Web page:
No. 1 Kansas 90, La Salle 65

Last season, an off game by Sherron Collins was almost

impossible for Kansas to overcome.

Now, the Jayhawks have a seemingly unlimited supply of players

who can fill the void, led by phenomenal freshman Xavier Henry.

Henry scored a season-high 31 points, Markieff Morris had his

first double-double and No. 1 Kansas took care of another

overmatched opponent by beating La Salle 90-65 on Saturday at the

Sprint Center.

Showing his usual deft touch from the perimeter – four

3-pointers – Henry flashed a less-heralded but just as effective

part of his game, slashing his way to the rim and running out on

the break for layups.

The marquee name in coach Bill Self’s stellar 2009 recruiting

class, Henry finished 10 of 15 from the field to become the first

KU freshman to score 30 points since Paul Pierce in 1998.

“We saw something today that he’s got to do more and that’s

attack the basket,” Self said. “He’s so conscious of doing what

we want him to do that it’s probably taken away some

aggressiveness, putting the ball down and attacking the rim. But

today he looked a lot more comfortable.”

Kansas (9-0), as it has all season, looked plenty comfortable

against another opponent from a smaller conference.

Even with a sluggish start, early rebounding problems and a

1-of-12 day by Collins weren’t enough to slow the Jayhawks. Kansas

held its eighth opponent under 40 percent shooting this season and,

predictably got production from throughout the lineup.

Morris had 12 points, 12 rebounds and blocked four shots. Cole

Aldrich added 19 points, six rebounds and five blocks. Tyshawn

Taylor was steady at the point, scoring 10 points with six assists

and no turnovers.

“At times, I feel like we’re playing to our potential; then at

other times, it feels like when we’re not hitting our shots, we’re

not playing to our potential,” Morris said. “But when we’re

hitting shots, I don’t think we can be stopped.”

La Salle (6-3) found that out. The Explorers kept it close early

with offensive rebounding only to be worn down by Kansas’


One of the nation’s best rebounding teams, the Explorers scored

10 points off 11 offensive rebounds in the first half, but were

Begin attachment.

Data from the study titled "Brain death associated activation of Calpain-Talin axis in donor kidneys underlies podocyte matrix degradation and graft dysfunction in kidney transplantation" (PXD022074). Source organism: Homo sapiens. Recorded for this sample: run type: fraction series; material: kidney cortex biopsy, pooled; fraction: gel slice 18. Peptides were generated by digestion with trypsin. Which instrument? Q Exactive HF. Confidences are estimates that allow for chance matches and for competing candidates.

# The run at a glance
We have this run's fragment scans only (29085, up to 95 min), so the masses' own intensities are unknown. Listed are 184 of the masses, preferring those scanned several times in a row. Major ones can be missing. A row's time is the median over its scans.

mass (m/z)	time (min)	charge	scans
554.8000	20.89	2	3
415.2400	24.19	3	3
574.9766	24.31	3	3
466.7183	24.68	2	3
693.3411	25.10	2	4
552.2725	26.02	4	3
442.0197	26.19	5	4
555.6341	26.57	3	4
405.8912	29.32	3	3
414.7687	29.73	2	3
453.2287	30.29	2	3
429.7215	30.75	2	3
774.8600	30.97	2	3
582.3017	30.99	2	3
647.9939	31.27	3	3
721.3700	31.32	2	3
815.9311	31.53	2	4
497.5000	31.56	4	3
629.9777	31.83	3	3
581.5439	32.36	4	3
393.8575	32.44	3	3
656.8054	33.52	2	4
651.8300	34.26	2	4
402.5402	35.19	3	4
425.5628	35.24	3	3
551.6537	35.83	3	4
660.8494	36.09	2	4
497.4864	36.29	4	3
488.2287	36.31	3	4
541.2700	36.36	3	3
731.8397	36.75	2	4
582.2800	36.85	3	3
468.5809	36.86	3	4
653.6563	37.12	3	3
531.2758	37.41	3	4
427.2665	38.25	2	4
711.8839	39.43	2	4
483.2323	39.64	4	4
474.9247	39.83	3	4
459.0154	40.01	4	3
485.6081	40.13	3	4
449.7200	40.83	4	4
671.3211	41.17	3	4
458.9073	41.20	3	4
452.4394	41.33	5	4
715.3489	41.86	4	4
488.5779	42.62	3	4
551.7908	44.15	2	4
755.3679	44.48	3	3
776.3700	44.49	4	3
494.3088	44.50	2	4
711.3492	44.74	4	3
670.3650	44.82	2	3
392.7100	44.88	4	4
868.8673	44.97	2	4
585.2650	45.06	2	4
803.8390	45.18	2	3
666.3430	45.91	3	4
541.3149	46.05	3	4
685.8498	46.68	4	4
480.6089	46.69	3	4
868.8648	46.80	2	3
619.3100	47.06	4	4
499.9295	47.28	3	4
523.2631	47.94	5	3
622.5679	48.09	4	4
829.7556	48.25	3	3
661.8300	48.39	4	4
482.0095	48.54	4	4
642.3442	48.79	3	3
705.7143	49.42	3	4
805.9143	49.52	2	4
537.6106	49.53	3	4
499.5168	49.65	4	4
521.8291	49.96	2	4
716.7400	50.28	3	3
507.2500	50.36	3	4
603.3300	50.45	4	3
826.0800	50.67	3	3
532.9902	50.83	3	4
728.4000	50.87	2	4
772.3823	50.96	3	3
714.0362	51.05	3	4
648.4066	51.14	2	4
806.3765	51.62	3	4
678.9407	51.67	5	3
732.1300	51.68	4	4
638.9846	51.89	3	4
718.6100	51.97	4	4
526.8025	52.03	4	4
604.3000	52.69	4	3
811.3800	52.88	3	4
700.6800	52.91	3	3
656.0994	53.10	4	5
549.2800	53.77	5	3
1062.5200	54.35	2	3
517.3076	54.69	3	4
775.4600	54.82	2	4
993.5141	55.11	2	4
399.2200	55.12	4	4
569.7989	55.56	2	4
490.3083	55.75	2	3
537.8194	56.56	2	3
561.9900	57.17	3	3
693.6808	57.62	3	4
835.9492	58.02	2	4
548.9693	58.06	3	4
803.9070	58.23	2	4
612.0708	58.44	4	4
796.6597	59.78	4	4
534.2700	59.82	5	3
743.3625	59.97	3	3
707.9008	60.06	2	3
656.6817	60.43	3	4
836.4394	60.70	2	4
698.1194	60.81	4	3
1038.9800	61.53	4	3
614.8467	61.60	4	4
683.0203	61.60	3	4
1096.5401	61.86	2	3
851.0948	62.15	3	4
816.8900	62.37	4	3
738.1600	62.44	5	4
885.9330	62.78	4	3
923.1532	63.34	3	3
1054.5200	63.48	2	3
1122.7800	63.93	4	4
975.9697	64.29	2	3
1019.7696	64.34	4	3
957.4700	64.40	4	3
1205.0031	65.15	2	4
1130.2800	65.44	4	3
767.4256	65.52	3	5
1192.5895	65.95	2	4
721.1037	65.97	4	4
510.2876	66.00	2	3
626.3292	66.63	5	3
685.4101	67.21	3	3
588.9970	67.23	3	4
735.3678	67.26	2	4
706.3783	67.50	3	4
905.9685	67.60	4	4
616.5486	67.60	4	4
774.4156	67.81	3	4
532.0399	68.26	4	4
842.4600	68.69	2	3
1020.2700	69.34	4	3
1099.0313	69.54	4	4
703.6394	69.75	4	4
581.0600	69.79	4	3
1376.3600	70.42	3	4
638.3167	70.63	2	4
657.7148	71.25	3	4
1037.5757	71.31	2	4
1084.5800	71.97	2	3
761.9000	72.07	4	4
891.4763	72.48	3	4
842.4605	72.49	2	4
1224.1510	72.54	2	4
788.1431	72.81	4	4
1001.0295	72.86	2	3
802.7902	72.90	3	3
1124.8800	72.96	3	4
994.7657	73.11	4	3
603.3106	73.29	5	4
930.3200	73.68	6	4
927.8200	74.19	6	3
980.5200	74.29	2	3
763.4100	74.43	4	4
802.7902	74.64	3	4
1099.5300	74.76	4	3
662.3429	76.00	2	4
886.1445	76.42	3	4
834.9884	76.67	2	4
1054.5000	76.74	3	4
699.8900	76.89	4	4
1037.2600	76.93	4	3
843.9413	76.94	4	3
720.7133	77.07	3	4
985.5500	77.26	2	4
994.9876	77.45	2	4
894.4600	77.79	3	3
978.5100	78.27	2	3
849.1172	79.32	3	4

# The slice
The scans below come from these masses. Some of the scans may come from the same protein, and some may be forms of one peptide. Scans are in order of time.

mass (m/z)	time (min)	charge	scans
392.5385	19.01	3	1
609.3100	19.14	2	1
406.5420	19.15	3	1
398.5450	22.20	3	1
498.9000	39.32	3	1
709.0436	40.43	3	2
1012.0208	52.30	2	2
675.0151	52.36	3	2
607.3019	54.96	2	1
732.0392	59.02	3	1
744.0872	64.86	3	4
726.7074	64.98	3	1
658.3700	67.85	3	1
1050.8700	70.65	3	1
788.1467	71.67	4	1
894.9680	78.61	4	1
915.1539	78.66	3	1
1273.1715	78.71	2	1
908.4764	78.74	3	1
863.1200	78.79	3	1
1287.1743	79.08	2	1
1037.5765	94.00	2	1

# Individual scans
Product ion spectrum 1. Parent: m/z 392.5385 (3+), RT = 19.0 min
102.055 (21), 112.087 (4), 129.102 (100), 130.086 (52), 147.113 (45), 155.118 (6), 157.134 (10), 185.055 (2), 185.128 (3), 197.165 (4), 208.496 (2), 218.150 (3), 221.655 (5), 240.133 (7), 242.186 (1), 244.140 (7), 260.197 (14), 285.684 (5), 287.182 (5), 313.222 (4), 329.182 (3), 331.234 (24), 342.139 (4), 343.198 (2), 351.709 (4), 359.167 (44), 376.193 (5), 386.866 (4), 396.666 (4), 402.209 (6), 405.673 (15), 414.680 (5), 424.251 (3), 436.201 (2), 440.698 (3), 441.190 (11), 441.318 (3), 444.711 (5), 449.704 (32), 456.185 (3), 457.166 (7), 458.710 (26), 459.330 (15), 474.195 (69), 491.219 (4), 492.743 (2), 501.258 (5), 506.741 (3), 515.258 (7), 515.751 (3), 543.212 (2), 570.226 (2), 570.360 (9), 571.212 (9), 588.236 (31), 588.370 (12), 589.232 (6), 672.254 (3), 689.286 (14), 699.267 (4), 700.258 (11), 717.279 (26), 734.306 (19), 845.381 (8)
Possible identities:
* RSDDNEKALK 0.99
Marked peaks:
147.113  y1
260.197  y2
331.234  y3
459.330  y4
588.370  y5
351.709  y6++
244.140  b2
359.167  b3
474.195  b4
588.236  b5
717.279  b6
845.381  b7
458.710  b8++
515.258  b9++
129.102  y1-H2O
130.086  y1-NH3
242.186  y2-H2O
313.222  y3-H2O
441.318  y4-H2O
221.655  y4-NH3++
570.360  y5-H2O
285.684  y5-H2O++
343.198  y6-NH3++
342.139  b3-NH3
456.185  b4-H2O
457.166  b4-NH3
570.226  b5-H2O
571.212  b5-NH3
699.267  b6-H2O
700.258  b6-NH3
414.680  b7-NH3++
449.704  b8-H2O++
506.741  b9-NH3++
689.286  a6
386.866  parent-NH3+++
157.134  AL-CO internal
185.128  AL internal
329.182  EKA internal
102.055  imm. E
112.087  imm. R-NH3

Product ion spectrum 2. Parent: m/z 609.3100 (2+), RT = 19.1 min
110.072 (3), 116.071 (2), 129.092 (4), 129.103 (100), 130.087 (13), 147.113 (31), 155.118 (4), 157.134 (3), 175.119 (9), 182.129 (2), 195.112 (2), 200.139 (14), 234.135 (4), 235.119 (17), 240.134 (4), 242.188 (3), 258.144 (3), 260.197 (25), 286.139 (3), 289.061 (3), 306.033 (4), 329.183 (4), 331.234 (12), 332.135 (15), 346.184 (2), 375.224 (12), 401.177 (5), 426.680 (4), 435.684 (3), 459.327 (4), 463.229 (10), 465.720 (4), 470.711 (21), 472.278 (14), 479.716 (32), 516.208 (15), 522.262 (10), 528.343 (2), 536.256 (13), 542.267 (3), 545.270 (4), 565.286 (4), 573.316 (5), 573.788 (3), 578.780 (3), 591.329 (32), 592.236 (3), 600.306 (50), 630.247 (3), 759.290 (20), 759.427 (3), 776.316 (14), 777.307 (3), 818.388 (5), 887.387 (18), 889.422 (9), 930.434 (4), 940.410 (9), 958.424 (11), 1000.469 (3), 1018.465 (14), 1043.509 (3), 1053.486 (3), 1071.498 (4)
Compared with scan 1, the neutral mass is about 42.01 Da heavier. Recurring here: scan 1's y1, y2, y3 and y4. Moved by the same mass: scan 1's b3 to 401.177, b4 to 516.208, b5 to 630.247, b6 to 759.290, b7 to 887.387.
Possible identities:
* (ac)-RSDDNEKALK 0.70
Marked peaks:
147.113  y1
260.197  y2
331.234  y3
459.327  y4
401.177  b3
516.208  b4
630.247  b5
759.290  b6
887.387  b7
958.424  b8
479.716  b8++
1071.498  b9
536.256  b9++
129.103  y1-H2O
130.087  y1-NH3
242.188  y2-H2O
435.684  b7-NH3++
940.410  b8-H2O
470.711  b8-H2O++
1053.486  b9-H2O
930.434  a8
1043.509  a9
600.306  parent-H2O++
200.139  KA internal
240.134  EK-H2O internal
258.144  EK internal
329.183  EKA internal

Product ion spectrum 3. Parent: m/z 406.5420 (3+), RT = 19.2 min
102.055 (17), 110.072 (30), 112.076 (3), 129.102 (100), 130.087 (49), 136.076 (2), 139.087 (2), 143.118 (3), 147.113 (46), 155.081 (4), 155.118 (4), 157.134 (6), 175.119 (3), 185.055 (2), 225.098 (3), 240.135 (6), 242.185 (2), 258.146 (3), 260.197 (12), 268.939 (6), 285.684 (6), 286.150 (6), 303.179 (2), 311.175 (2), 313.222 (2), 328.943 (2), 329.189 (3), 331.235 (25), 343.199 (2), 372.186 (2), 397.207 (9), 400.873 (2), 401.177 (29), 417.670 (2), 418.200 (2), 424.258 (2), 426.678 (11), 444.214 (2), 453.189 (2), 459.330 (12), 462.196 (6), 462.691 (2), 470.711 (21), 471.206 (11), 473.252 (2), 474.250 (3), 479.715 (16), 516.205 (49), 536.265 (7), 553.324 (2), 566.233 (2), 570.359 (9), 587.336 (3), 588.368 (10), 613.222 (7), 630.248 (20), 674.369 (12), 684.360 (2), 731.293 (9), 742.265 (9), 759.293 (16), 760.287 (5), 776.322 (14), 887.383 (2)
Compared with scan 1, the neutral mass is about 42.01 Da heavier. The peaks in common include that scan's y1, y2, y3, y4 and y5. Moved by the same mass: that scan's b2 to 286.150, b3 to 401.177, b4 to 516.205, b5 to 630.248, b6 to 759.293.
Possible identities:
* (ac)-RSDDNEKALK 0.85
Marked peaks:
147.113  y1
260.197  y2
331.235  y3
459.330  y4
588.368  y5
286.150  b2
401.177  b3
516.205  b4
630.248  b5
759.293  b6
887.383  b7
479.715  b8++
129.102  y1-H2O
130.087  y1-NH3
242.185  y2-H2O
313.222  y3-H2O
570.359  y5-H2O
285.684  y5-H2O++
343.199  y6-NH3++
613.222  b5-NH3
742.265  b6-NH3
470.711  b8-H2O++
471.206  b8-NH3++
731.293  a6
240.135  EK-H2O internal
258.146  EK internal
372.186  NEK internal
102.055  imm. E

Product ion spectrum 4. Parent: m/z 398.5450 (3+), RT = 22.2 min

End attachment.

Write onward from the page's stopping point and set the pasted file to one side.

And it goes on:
outrebounded 27-12 in the second. Jerrell Williams had 21 points

and Rodney Green added 19 for La Salle, 0-7 all-time against No. 1


“The thing I’m most disappointed with is the rebounding stats

because that’s our pride,” La Salle coach John Giannini said.

“But Kansas is really good.”

Especially in Kansas City.

Playing less than an hour from their Lawrence campus has been

good to the Jayhawks over the years. Kansas has won 71 percent of

its 268 games in Kansas City since playing the program’s inaugural

game here in 1899, including a 4-0 run in the Big 12 Championship

on the way to the 2008 national title.

Riding a raucous crowd of 18,830 – the largest regular-season

crowd ever at Sprint Center – the Jayhawks kept their KC roll going

with their seventh win of 25 or more points against smaller

conference schools this season.

“Sometimes winning games is misleading and the scores can be

misleading,” Self said. “Today, in the last 28 minutes, I thought

we looked like a pretty good basketball team.”

Kansas handled Radford and burly center Art Parakhouski on

Wednesday, using its deep bench to win by 35 points.

La Salle and its big lineup was a little tougher matchup.

The Explorers entered the game as the nation’s 10th-best

rebounding team – a differential of 10.2 per game – and a starting

lineup that includes 6-foot-10 Aaric Murray and no one under


Even with Self yelling “Rebound!” nearly every possession, the

Jayhawks couldn’t keep La Salle off the offensive glass early.

After one particularly bad blockout on a missed free throw, Self

couldn’t take it anymore and called a timeout to do a little


The Jayhawks responded with a predictable run.

Kansas held La Salle scoreless for nearly 6 minutes, using a

13-3 run to go up 34-22. Self had the Jayhawks pack into a 2-3 zone

after that to shore up the rebounding – and protect against foul

trouble – and they kept up the defensive pressure, building a 42-27

halftime lead.

“Watching them on tape, I didn’t think they had any

weaknesses,” Giannini said. “I think they’re the best team we’ve

played in a long time.”